A History of the Macy's Thanksgiving Day Parade

The annual Macy's Thanksgiving Parade has come to be as much a national holiday tradition as the food favorites that grace the tables of families. Loved ones dress in bulky coats and winter gear, bundle up their excitement and head to a two-mile stretch starting along Central Park West at Columbus Circle or huddle in front of a television to catch the sights. As the sponsoring retail giant, Macy's, has made known, the parade did not start as a Thanksgiving ritual at all.

A Brief History

In 1924, when Macy's expanded its flagship location in Manhattan's Herald Square to 1 million square feet, or an entire city block, the store wanted to celebrate the accomplishment of acquiring other stores and having more to offer its customers. Owners and managers began to bill the expanded store that stretched along 34th Street from Broadway to Seventh Avenue as the "World's Largest Store." They rationalized that a Thanksgiving morning parade would entice the right kind of festive mood among holiday lovers and shoppers to boost purchasing excitement for the approaching Christmas season. The original parade capitalized on the timing of Thanksgiving when family members would likely be all gathered in one spot and hoped the timing would sustain enthusiasm for Christmas.

The idea of promoting Christmas this way was not an original idea. In Philadelphia, Gimbel Brothers Department Store had staged a small parade with 50 people 4 years earlier, and J.L. Hudson's Department Store in Detroit had held a parade earlier in 1924. Macy's was the first to host the parade in New York. People did not care for the tradition of children dressing in ragged clothing with paint on their faces to beg for money, food or other treats, so a parade was a welcome change. Not only was it a great boon to Christmas sales for retailers, but it was also the precursor to any annual holiday football game.
Macys Parade History
The first parade, which was 6 miles long and lasted for 3 hours, featured floats that highlighted favorite Mother Goose nursery rhymes like Little Red Riding Hood, marching bands, Macy's employees dressed like clowns and Santa Claus for a finale. Organizers even borrowed animals like elephants, monkeys and camels from the local Central Park Zoo to make the parade seem more like a circus.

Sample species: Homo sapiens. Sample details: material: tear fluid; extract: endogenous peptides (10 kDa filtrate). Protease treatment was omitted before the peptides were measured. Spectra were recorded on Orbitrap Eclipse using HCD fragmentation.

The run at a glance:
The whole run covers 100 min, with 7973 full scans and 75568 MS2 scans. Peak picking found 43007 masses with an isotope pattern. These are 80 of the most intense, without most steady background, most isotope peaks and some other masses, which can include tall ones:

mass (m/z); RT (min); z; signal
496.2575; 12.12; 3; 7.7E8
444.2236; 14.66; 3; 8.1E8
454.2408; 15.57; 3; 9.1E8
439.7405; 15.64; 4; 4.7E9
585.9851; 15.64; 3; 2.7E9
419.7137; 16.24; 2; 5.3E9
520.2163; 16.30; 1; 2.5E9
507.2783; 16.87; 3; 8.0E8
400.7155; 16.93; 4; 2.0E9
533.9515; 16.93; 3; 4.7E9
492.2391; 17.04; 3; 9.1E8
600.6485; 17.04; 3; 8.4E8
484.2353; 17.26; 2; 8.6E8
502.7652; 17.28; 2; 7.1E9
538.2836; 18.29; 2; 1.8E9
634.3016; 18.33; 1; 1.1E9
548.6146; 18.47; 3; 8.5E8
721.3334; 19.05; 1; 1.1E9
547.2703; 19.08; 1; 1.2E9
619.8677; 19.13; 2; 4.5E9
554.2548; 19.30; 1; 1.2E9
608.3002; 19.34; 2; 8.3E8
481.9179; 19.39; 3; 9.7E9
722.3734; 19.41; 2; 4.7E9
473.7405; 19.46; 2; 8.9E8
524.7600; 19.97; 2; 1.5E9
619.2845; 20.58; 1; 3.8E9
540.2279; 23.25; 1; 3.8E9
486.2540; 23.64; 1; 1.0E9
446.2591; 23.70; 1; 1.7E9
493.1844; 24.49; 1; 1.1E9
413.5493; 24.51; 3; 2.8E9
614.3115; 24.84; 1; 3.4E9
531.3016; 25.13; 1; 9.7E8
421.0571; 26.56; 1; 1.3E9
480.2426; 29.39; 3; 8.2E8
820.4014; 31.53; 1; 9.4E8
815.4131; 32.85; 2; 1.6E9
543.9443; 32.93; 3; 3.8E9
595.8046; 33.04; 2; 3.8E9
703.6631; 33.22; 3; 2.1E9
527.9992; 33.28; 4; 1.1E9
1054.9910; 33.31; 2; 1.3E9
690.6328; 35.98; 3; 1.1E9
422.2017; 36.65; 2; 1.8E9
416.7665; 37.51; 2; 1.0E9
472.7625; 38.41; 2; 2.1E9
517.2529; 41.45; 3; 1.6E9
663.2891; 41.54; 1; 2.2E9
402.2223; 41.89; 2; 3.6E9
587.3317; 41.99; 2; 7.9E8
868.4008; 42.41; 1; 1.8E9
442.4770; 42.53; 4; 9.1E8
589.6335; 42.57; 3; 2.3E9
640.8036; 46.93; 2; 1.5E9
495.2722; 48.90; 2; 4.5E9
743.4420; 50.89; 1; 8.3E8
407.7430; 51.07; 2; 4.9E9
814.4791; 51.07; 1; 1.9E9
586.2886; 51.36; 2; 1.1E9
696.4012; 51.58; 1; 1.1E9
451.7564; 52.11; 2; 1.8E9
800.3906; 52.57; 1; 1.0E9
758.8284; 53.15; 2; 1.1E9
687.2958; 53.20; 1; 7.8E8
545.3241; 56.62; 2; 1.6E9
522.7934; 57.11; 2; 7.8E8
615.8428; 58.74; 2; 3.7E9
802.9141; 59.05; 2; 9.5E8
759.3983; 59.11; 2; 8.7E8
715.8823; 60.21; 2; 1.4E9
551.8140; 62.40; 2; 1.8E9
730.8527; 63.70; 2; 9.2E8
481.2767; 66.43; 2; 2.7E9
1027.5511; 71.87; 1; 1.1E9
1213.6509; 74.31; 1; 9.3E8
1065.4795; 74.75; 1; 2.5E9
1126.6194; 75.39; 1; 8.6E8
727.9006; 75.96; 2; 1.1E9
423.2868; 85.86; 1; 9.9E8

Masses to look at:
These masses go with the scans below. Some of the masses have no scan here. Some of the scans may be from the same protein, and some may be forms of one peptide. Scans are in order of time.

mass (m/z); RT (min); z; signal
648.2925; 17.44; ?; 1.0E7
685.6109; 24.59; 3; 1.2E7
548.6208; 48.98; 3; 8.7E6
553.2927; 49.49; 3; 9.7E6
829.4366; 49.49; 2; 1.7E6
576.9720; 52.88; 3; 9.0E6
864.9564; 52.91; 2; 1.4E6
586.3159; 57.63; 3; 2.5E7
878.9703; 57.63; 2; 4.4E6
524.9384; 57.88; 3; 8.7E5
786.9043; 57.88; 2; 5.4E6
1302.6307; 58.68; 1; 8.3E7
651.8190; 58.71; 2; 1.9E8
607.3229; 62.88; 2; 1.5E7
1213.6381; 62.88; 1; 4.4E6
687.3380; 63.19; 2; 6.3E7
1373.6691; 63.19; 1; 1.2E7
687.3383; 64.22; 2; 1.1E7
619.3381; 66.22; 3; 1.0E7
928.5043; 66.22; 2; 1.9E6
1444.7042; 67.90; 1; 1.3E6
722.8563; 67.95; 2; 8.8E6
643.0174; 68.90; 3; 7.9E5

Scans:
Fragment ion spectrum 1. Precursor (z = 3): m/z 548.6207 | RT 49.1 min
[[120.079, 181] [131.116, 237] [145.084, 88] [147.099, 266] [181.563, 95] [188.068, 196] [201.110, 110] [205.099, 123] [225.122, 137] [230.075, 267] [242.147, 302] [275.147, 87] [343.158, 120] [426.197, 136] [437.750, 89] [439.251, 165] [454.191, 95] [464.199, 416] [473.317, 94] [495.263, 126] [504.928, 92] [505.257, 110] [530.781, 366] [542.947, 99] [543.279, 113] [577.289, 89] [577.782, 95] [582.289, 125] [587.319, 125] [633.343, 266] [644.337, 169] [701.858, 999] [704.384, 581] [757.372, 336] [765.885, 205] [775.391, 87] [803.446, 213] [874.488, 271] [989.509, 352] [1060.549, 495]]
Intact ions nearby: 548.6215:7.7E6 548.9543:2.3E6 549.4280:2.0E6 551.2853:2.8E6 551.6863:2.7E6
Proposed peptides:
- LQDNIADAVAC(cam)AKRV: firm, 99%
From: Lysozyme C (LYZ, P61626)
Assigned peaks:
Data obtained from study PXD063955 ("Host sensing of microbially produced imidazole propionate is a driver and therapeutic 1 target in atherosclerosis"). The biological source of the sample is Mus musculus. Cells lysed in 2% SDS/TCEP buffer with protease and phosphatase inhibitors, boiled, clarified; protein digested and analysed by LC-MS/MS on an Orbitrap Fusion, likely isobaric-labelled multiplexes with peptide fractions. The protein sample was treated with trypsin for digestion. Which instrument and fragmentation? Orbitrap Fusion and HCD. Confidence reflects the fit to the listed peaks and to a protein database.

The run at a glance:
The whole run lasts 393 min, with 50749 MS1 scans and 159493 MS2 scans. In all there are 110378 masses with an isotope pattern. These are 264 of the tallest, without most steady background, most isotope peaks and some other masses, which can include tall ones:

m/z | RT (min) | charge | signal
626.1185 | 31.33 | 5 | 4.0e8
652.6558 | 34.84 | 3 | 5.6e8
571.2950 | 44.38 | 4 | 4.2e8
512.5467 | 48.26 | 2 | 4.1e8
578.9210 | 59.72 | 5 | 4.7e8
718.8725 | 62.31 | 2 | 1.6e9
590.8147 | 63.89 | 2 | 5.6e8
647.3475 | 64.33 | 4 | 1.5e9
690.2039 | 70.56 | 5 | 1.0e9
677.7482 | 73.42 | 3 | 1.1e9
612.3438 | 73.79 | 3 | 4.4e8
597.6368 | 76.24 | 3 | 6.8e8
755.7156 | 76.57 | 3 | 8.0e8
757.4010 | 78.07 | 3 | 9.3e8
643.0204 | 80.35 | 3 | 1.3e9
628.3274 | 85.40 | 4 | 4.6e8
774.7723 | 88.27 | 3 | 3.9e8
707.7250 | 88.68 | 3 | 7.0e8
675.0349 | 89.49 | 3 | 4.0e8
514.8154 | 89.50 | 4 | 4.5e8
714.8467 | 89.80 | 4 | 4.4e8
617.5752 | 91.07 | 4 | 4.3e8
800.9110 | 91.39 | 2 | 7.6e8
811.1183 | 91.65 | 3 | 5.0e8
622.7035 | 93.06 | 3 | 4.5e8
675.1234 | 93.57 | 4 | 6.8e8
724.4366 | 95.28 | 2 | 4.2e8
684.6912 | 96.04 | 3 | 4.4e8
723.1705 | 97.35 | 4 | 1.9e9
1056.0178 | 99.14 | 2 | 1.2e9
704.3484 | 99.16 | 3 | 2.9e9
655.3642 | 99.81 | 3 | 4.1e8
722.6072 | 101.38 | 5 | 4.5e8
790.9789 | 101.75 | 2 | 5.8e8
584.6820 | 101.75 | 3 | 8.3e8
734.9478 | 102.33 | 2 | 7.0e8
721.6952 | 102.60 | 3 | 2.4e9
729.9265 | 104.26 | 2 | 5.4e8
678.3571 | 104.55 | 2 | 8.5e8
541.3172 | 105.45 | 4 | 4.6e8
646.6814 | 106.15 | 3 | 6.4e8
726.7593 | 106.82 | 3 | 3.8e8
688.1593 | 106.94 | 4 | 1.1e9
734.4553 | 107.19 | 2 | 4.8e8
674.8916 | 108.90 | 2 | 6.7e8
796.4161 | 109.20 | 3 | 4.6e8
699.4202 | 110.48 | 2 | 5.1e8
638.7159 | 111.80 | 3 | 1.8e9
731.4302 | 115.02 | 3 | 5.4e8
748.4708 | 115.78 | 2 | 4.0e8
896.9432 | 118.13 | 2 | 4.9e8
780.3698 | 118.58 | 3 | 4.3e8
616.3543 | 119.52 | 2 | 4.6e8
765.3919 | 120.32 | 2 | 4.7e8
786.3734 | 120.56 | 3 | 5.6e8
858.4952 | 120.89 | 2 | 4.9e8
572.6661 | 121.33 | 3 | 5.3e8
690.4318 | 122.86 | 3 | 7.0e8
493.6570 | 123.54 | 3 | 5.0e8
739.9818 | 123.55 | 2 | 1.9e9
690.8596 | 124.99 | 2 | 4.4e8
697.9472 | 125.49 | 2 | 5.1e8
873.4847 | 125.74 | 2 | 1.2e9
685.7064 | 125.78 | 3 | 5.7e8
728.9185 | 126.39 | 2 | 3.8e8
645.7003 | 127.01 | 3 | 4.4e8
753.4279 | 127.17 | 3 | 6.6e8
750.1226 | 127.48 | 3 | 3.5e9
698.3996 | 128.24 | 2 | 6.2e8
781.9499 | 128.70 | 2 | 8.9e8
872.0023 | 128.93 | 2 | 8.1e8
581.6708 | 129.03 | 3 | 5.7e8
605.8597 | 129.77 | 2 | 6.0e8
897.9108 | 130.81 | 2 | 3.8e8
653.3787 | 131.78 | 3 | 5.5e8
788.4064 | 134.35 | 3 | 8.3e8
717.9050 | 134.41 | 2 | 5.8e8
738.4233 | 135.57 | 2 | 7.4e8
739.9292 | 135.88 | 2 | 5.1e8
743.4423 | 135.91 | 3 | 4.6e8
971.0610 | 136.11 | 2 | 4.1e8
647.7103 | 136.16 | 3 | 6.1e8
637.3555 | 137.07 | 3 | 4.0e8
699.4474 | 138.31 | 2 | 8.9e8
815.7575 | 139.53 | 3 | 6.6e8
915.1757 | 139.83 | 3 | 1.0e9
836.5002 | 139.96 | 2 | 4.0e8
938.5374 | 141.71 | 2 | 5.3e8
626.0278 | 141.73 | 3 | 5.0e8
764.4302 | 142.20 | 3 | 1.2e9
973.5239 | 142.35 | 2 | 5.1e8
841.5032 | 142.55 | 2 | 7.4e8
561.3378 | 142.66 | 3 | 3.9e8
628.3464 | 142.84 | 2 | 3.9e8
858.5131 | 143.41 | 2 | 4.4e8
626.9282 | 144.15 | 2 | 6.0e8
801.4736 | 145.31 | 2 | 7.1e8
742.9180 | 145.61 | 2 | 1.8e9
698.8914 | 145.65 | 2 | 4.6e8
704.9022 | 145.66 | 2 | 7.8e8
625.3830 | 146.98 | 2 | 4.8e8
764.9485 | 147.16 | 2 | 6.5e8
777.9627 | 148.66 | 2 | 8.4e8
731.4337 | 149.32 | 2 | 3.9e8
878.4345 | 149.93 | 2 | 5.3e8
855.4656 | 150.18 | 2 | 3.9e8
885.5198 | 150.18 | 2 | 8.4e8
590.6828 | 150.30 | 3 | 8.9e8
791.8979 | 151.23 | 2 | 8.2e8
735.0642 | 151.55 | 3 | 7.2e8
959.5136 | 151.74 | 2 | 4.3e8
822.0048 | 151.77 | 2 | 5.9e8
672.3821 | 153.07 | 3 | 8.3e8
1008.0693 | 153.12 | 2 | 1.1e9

Because kids were known to stay gleeful at the idea of Santa Claus, Macy's gave him several key tasks during that first parade. After arriving at the flagship store in Herald Square when the parade was over, Santa climbed a ladder and sat on a gold throne above the new store's signage. He then blew into a trumpet and triggered a window display, "The Fair Frolics of Wondertown," to be revealed. The Mother Goose floats that had been an integral part of the parade had been a hint of what was to come. A 75-foot long window was full on Mother Goose puppets on a moving belt having a parade of their own. In the truest sense, art was imitating life.

The animals did not work well in subsequent parades. The did not have the resolve to stay obedient for the 6-mile march and often, they made loud noises and gestures that frightened children attending the parade. Macy's made the decision to exclude live animals and started using oversized helium balloons instead in 1927. The first balloon, a replica of Felix the Cat, was designed by Anthony Frederick Sarg, a German puppeteer and theatrical designer.
Notable Parade Changes Over the Years

Since 1952, parade-goers have been able to watch the parade from the comfort of their own homes. The parade had a single logo up until 2005. It was a simple red star in a yellow central circle, surrounded by an outer red circle with the words "Thanksgiving Day Parade" and featuring a blue ribbon across the center with the Macy's name. A special variation of this logo was used in 2006 featuring some of the most prominent balloons from the parade's history, including Uncle Sam, Tom Turkey, Macy's Star, Gnome, Toy Soldier and Chloe the Clown. Since 2006, each annual parade has its own logo.

There has also been a move away from some parade traditions. Starting with the end of the 1928 parade, participants released the balloons, which burst shortly afterward. Balloons from 1929 were redesigned with a safety release valve that kept them afloat for a few days before they deflated and landed. Each one had a return address stitched into it and offered gift certificates and rewards for people who found the balloons and mailed them back to Macy's. The balloon release was canceled after 1931 when a pilot, Col. Clarence Chamberlin, who was the second man to fly a fixed-wing aircraft across the Atlantic Ocean with the first transatlantic passenger, snagged the Felix the Cat balloon, brought it down at Floyd Bennett Field and won $25. 

One of the most notable changes with the parade has been the number of attendees. The event has grown massively since that first parade of 50 people moving 6 miles. The distance now is 2.65 miles from the Upper West Side to Herald Square and boasts 3.5 million live attendees and more than 5 million people who watch on television. The original name of the parade was the Macy's Christmas Parade, but organizers changed the name to the Macy's Thanksgiving Day Parade in 1927. There have only been 3 years when a Macy's parade was not held on Thanksgiving morning: 1943, 1944 and 1945. The helium for balloons and other resources were reserved for other uses during World War II.

One of the reasons the Macy's Day Thanksgiving Parade appeals to so many people across generations, cultures and belief systems is because it always evokes a sense of childhood and nostalgia. Everyone who has ever been a kid can identify with the idea of Santa Claus, oversized balloon characters, the blasts and formations of marching bands and holiday excitement. Macy's gives every person watching a chance to be a kid again.